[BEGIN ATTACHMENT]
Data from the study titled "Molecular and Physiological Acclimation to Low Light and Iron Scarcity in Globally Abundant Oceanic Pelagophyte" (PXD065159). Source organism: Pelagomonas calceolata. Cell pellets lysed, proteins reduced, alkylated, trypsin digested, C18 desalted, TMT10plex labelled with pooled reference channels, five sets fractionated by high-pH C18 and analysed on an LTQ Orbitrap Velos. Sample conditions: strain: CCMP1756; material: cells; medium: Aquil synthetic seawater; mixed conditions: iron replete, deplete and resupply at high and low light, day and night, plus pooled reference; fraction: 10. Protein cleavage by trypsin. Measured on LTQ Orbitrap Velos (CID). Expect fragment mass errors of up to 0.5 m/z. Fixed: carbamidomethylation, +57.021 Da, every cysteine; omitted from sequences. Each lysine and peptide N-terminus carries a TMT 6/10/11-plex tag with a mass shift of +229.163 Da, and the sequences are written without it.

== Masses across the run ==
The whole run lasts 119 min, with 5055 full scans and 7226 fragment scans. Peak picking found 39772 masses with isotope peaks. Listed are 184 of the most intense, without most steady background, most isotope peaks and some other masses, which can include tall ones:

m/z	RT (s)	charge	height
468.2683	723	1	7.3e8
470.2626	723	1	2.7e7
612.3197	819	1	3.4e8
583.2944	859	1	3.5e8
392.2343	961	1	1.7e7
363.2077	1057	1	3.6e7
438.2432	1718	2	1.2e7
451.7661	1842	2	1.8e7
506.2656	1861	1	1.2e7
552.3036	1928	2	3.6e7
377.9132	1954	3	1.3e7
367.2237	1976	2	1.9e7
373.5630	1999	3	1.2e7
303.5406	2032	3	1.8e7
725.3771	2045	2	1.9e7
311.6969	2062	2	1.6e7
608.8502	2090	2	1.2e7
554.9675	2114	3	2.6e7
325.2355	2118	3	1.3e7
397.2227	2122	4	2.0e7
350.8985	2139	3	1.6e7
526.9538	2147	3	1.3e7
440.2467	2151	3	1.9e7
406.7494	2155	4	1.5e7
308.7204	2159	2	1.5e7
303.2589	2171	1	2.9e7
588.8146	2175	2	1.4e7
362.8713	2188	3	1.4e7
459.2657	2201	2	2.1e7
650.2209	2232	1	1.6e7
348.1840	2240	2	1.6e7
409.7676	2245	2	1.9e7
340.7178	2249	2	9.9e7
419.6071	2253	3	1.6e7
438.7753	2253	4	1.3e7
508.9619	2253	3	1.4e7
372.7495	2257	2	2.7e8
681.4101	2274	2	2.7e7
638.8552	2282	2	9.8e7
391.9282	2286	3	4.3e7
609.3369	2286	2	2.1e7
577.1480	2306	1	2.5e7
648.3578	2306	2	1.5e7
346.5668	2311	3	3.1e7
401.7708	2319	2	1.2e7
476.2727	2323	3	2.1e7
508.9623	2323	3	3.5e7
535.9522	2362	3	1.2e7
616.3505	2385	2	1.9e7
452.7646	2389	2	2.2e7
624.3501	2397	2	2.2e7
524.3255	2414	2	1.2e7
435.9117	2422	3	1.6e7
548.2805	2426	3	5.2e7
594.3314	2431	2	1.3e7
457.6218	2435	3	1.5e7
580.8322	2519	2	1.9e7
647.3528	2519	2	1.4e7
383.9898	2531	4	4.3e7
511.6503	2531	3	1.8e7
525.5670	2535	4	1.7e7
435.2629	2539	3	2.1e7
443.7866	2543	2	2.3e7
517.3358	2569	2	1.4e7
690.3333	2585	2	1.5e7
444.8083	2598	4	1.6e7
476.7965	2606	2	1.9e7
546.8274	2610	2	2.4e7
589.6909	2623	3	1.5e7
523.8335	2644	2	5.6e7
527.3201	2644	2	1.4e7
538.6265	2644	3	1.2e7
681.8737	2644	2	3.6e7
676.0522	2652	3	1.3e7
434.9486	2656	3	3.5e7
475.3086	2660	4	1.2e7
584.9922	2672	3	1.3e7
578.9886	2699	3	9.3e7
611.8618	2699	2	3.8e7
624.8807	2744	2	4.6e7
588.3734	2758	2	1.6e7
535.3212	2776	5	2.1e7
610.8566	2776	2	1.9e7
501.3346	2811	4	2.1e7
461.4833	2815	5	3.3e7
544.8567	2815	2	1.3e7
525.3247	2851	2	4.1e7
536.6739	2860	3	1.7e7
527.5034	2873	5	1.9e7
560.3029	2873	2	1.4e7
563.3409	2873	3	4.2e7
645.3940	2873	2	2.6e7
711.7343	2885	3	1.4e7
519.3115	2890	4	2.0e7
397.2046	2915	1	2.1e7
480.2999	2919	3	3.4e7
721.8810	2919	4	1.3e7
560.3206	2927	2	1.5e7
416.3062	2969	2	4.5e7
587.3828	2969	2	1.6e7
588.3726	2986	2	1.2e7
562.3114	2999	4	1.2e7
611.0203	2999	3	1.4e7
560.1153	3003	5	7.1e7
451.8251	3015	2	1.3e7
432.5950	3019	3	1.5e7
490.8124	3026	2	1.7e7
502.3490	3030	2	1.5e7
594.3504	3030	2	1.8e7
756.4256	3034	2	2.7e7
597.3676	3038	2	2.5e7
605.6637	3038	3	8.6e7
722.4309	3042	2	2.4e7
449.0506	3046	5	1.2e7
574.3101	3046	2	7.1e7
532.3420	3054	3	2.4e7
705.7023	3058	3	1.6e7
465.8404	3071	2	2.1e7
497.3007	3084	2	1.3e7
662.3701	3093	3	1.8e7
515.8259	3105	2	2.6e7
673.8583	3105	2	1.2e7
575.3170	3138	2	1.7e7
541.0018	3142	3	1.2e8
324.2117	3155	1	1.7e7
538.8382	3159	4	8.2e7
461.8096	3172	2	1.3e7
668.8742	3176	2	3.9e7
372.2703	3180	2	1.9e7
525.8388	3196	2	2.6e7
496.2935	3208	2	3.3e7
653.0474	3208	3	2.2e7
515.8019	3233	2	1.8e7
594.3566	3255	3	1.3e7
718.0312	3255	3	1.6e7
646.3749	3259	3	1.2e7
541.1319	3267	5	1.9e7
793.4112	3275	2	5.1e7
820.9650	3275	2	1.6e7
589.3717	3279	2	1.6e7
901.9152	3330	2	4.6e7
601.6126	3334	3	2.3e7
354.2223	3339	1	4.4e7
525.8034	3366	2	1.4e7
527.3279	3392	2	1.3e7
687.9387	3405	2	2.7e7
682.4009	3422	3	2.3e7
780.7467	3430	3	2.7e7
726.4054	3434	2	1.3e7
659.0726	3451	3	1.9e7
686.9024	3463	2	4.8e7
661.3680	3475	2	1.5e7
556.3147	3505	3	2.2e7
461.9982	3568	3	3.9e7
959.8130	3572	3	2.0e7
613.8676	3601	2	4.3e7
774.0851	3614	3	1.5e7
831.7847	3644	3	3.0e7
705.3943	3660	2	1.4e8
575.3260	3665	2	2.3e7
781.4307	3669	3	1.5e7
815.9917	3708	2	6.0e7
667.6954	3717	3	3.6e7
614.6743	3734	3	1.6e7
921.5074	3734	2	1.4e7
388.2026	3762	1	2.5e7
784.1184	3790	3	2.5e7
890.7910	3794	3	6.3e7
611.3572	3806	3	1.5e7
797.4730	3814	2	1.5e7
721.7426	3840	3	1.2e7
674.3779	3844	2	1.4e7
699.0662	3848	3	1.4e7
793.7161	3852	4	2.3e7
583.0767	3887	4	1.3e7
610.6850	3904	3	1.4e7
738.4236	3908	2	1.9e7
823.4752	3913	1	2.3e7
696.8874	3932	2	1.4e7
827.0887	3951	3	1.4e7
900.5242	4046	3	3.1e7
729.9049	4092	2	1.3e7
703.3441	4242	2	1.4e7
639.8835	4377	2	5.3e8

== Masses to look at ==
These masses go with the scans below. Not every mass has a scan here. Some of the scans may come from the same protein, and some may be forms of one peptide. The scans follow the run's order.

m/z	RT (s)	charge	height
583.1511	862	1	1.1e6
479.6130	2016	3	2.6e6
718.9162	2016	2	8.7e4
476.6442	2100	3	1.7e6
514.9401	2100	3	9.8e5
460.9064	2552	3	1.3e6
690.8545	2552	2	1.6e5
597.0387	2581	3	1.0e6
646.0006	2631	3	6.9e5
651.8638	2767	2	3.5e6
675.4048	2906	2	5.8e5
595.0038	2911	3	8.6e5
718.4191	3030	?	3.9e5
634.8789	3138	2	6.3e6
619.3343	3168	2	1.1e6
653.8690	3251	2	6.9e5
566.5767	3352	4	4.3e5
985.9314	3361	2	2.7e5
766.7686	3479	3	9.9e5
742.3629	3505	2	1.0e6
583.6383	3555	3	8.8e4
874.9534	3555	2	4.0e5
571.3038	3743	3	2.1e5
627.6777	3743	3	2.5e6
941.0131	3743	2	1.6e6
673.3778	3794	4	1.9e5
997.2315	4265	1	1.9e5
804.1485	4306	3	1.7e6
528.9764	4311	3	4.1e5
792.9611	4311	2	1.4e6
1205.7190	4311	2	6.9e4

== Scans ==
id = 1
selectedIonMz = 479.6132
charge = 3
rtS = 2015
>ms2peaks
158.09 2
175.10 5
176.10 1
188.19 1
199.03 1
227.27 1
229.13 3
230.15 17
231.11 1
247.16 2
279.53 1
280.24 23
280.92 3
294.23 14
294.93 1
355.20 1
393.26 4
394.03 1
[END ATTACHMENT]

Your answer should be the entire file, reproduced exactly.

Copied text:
Data from the study titled "Molecular and Physiological Acclimation to Low Light and Iron Scarcity in Globally Abundant Oceanic Pelagophyte" (PXD065159). Source organism: Pelagomonas calceolata. Cell pellets lysed, proteins reduced, alkylated, trypsin digested, C18 desalted, TMT10plex labelled with pooled reference channels, five sets fractionated by high-pH C18 and analysed on an LTQ Orbitrap Velos. Sample conditions: strain: CCMP1756; material: cells; medium: Aquil synthetic seawater; mixed conditions: iron replete, deplete and resupply at high and low light, day and night, plus pooled reference; fraction: 10. Protein cleavage by trypsin. Measured on LTQ Orbitrap Velos (CID). Expect fragment mass errors of up to 0.5 m/z. Fixed: carbamidomethylation, +57.021 Da, every cysteine; omitted from sequences. Each lysine and peptide N-terminus carries a TMT 6/10/11-plex tag with a mass shift of +229.163 Da, and the sequences are written without it.

== Masses across the run ==
The whole run lasts 119 min, with 5055 full scans and 7226 fragment scans. Peak picking found 39772 masses with isotope peaks. Listed are 184 of the most intense, without most steady background, most isotope peaks and some other masses, which can include tall ones:

m/z	RT (s)	charge	height
468.2683	723	1	7.3e8
470.2626	723	1	2.7e7
612.3197	819	1	3.4e8
583.2944	859	1	3.5e8
392.2343	961	1	1.7e7
363.2077	1057	1	3.6e7
438.2432	1718	2	1.2e7
451.7661	1842	2	1.8e7
506.2656	1861	1	1.2e7
552.3036	1928	2	3.6e7
377.9132	1954	3	1.3e7
367.2237	1976	2	1.9e7
373.5630	1999	3	1.2e7
303.5406	2032	3	1.8e7
725.3771	2045	2	1.9e7
311.6969	2062	2	1.6e7
608.8502	2090	2	1.2e7
554.9675	2114	3	2.6e7
325.2355	2118	3	1.3e7
397.2227	2122	4	2.0e7
350.8985	2139	3	1.6e7
526.9538	2147	3	1.3e7
440.2467	2151	3	1.9e7
406.7494	2155	4	1.5e7
308.7204	2159	2	1.5e7
303.2589	2171	1	2.9e7
588.8146	2175	2	1.4e7
362.8713	2188	3	1.4e7
459.2657	2201	2	2.1e7
650.2209	2232	1	1.6e7
348.1840	2240	2	1.6e7
409.7676	2245	2	1.9e7
340.7178	2249	2	9.9e7
419.6071	2253	3	1.6e7
438.7753	2253	4	1.3e7
508.9619	2253	3	1.4e7
372.7495	2257	2	2.7e8
681.4101	2274	2	2.7e7
638.8552	2282	2	9.8e7
391.9282	2286	3	4.3e7
609.3369	2286	2	2.1e7
577.1480	2306	1	2.5e7
648.3578	2306	2	1.5e7
346.5668	2311	3	3.1e7
401.7708	2319	2	1.2e7
476.2727	2323	3	2.1e7
508.9623	2323	3	3.5e7
535.9522	2362	3	1.2e7
616.3505	2385	2	1.9e7
452.7646	2389	2	2.2e7
624.3501	2397	2	2.2e7
524.3255	2414	2	1.2e7
435.9117	2422	3	1.6e7
548.2805	2426	3	5.2e7
594.3314	2431	2	1.3e7
457.6218	2435	3	1.5e7
580.8322	2519	2	1.9e7
647.3528	2519	2	1.4e7
383.9898	2531	4	4.3e7
511.6503	2531	3	1.8e7
525.5670	2535	4	1.7e7
435.2629	2539	3	2.1e7
443.7866	2543	2	2.3e7
517.3358	2569	2	1.4e7
690.3333	2585	2	1.5e7
444.8083	2598	4	1.6e7
476.7965	2606	2	1.9e7
546.8274	2610	2	2.4e7
589.6909	2623	3	1.5e7
523.8335	2644	2	5.6e7
527.3201	2644	2	1.4e7
538.6265	2644	3	1.2e7
681.8737	2644	2	3.6e7
676.0522	2652	3	1.3e7
434.9486	2656	3	3.5e7
475.3086	2660	4	1.2e7
584.9922	2672	3	1.3e7
578.9886	2699	3	9.3e7
611.8618	2699	2	3.8e7
624.8807	2744	2	4.6e7
588.3734	2758	2	1.6e7
535.3212	2776	5	2.1e7
610.8566	2776	2	1.9e7
501.3346	2811	4	2.1e7
461.4833	2815	5	3.3e7
544.8567	2815	2	1.3e7
525.3247	2851	2	4.1e7
536.6739	2860	3	1.7e7
527.5034	2873	5	1.9e7
560.3029	2873	2	1.4e7
563.3409	2873	3	4.2e7
645.3940	2873	2	2.6e7
711.7343	2885	3	1.4e7
519.3115	2890	4	2.0e7
397.2046	2915	1	2.1e7
480.2999	2919	3	3.4e7
721.8810	2919	4	1.3e7
560.3206	2927	2	1.5e7
416.3062	2969	2	4.5e7
587.3828	2969	2	1.6e7
588.3726	2986	2	1.2e7
562.3114	2999	4	1.2e7
611.0203	2999	3	1.4e7
560.1153	3003	5	7.1e7
451.8251	3015	2	1.3e7
432.5950	3019	3	1.5e7
490.8124	3026	2	1.7e7
502.3490	3030	2	1.5e7
594.3504	3030	2	1.8e7
756.4256	3034	2	2.7e7
597.3676	3038	2	2.5e7
605.6637	3038	3	8.6e7
722.4309	3042	2	2.4e7
449.0506	3046	5	1.2e7
574.3101	3046	2	7.1e7
532.3420	3054	3	2.4e7
705.7023	3058	3	1.6e7
465.8404	3071	2	2.1e7
497.3007	3084	2	1.3e7
662.3701	3093	3	1.8e7
515.8259	3105	2	2.6e7
673.8583	3105	2	1.2e7
575.3170	3138	2	1.7e7
541.0018	3142	3	1.2e8
324.2117	3155	1	1.7e7
538.8382	3159	4	8.2e7
461.8096	3172	2	1.3e7
668.8742	3176	2	3.9e7
372.2703	3180	2	1.9e7
525.8388	3196	2	2.6e7
496.2935	3208	2	3.3e7
653.0474	3208	3	2.2e7
515.8019	3233	2	1.8e7
594.3566	3255	3	1.3e7
718.0312	3255	3	1.6e7
646.3749	3259	3	1.2e7
541.1319	3267	5	1.9e7
793.4112	3275	2	5.1e7
820.9650	3275	2	1.6e7
589.3717	3279	2	1.6e7
901.9152	3330	2	4.6e7
601.6126	3334	3	2.3e7
354.2223	3339	1	4.4e7
525.8034	3366	2	1.4e7
527.3279	3392	2	1.3e7
687.9387	3405	2	2.7e7
682.4009	3422	3	2.3e7
780.7467	3430	3	2.7e7
726.4054	3434	2	1.3e7
659.0726	3451	3	1.9e7
686.9024	3463	2	4.8e7
661.3680	3475	2	1.5e7
556.3147	3505	3	2.2e7
461.9982	3568	3	3.9e7
959.8130	3572	3	2.0e7
613.8676	3601	2	4.3e7
774.0851	3614	3	1.5e7
831.7847	3644	3	3.0e7
705.3943	3660	2	1.4e8
575.3260	3665	2	2.3e7
781.4307	3669	3	1.5e7
815.9917	3708	2	6.0e7
667.6954	3717	3	3.6e7
614.6743	3734	3	1.6e7
921.5074	3734	2	1.4e7
388.2026	3762	1	2.5e7
784.1184	3790	3	2.5e7
890.7910	3794	3	6.3e7
611.3572	3806	3	1.5e7
797.4730	3814	2	1.5e7
721.7426	3840	3	1.2e7
674.3779	3844	2	1.4e7
699.0662	3848	3	1.4e7
793.7161	3852	4	2.3e7
583.0767	3887	4	1.3e7
610.6850	3904	3	1.4e7
738.4236	3908	2	1.9e7
823.4752	3913	1	2.3e7
696.8874	3932	2	1.4e7
827.0887	3951	3	1.4e7
900.5242	4046	3	3.1e7
729.9049	4092	2	1.3e7
703.3441	4242	2	1.4e7
639.8835	4377	2	5.3e8

== Masses to look at ==
These masses go with the scans below. Not every mass has a scan here. Some of the scans may come from the same protein, and some may be forms of one peptide. The scans follow the run's order.

m/z	RT (s)	charge	height
583.1511	862	1	1.1e6
479.6130	2016	3	2.6e6
718.9162	2016	2	8.7e4
476.6442	2100	3	1.7e6
514.9401	2100	3	9.8e5
460.9064	2552	3	1.3e6
690.8545	2552	2	1.6e5
597.0387	2581	3	1.0e6
646.0006	2631	3	6.9e5
651.8638	2767	2	3.5e6
675.4048	2906	2	5.8e5
595.0038	2911	3	8.6e5
718.4191	3030	?	3.9e5
634.8789	3138	2	6.3e6
619.3343	3168	2	1.1e6
653.8690	3251	2	6.9e5
566.5767	3352	4	4.3e5
985.9314	3361	2	2.7e5
766.7686	3479	3	9.9e5
742.3629	3505	2	1.0e6
583.6383	3555	3	8.8e4
874.9534	3555	2	4.0e5
571.3038	3743	3	2.1e5
627.6777	3743	3	2.5e6
941.0131	3743	2	1.6e6
673.3778	3794	4	1.9e5
997.2315	4265	1	1.9e5
804.1485	4306	3	1.7e6
528.9764	4311	3	4.1e5
792.9611	4311	2	1.4e6
1205.7190	4311	2	6.9e4

== Scans ==
id = 1
selectedIonMz = 479.6132
charge = 3
rtS = 2015
>ms2peaks
158.09 2
175.10 5
176.10 1
188.19 1
199.03 1
227.27 1
229.13 3
230.15 17
231.11 1
247.16 2
279.53 1
280.24 23
280.92 3
294.23 14
294.93 1
355.20 1
393.26 4
394.03 1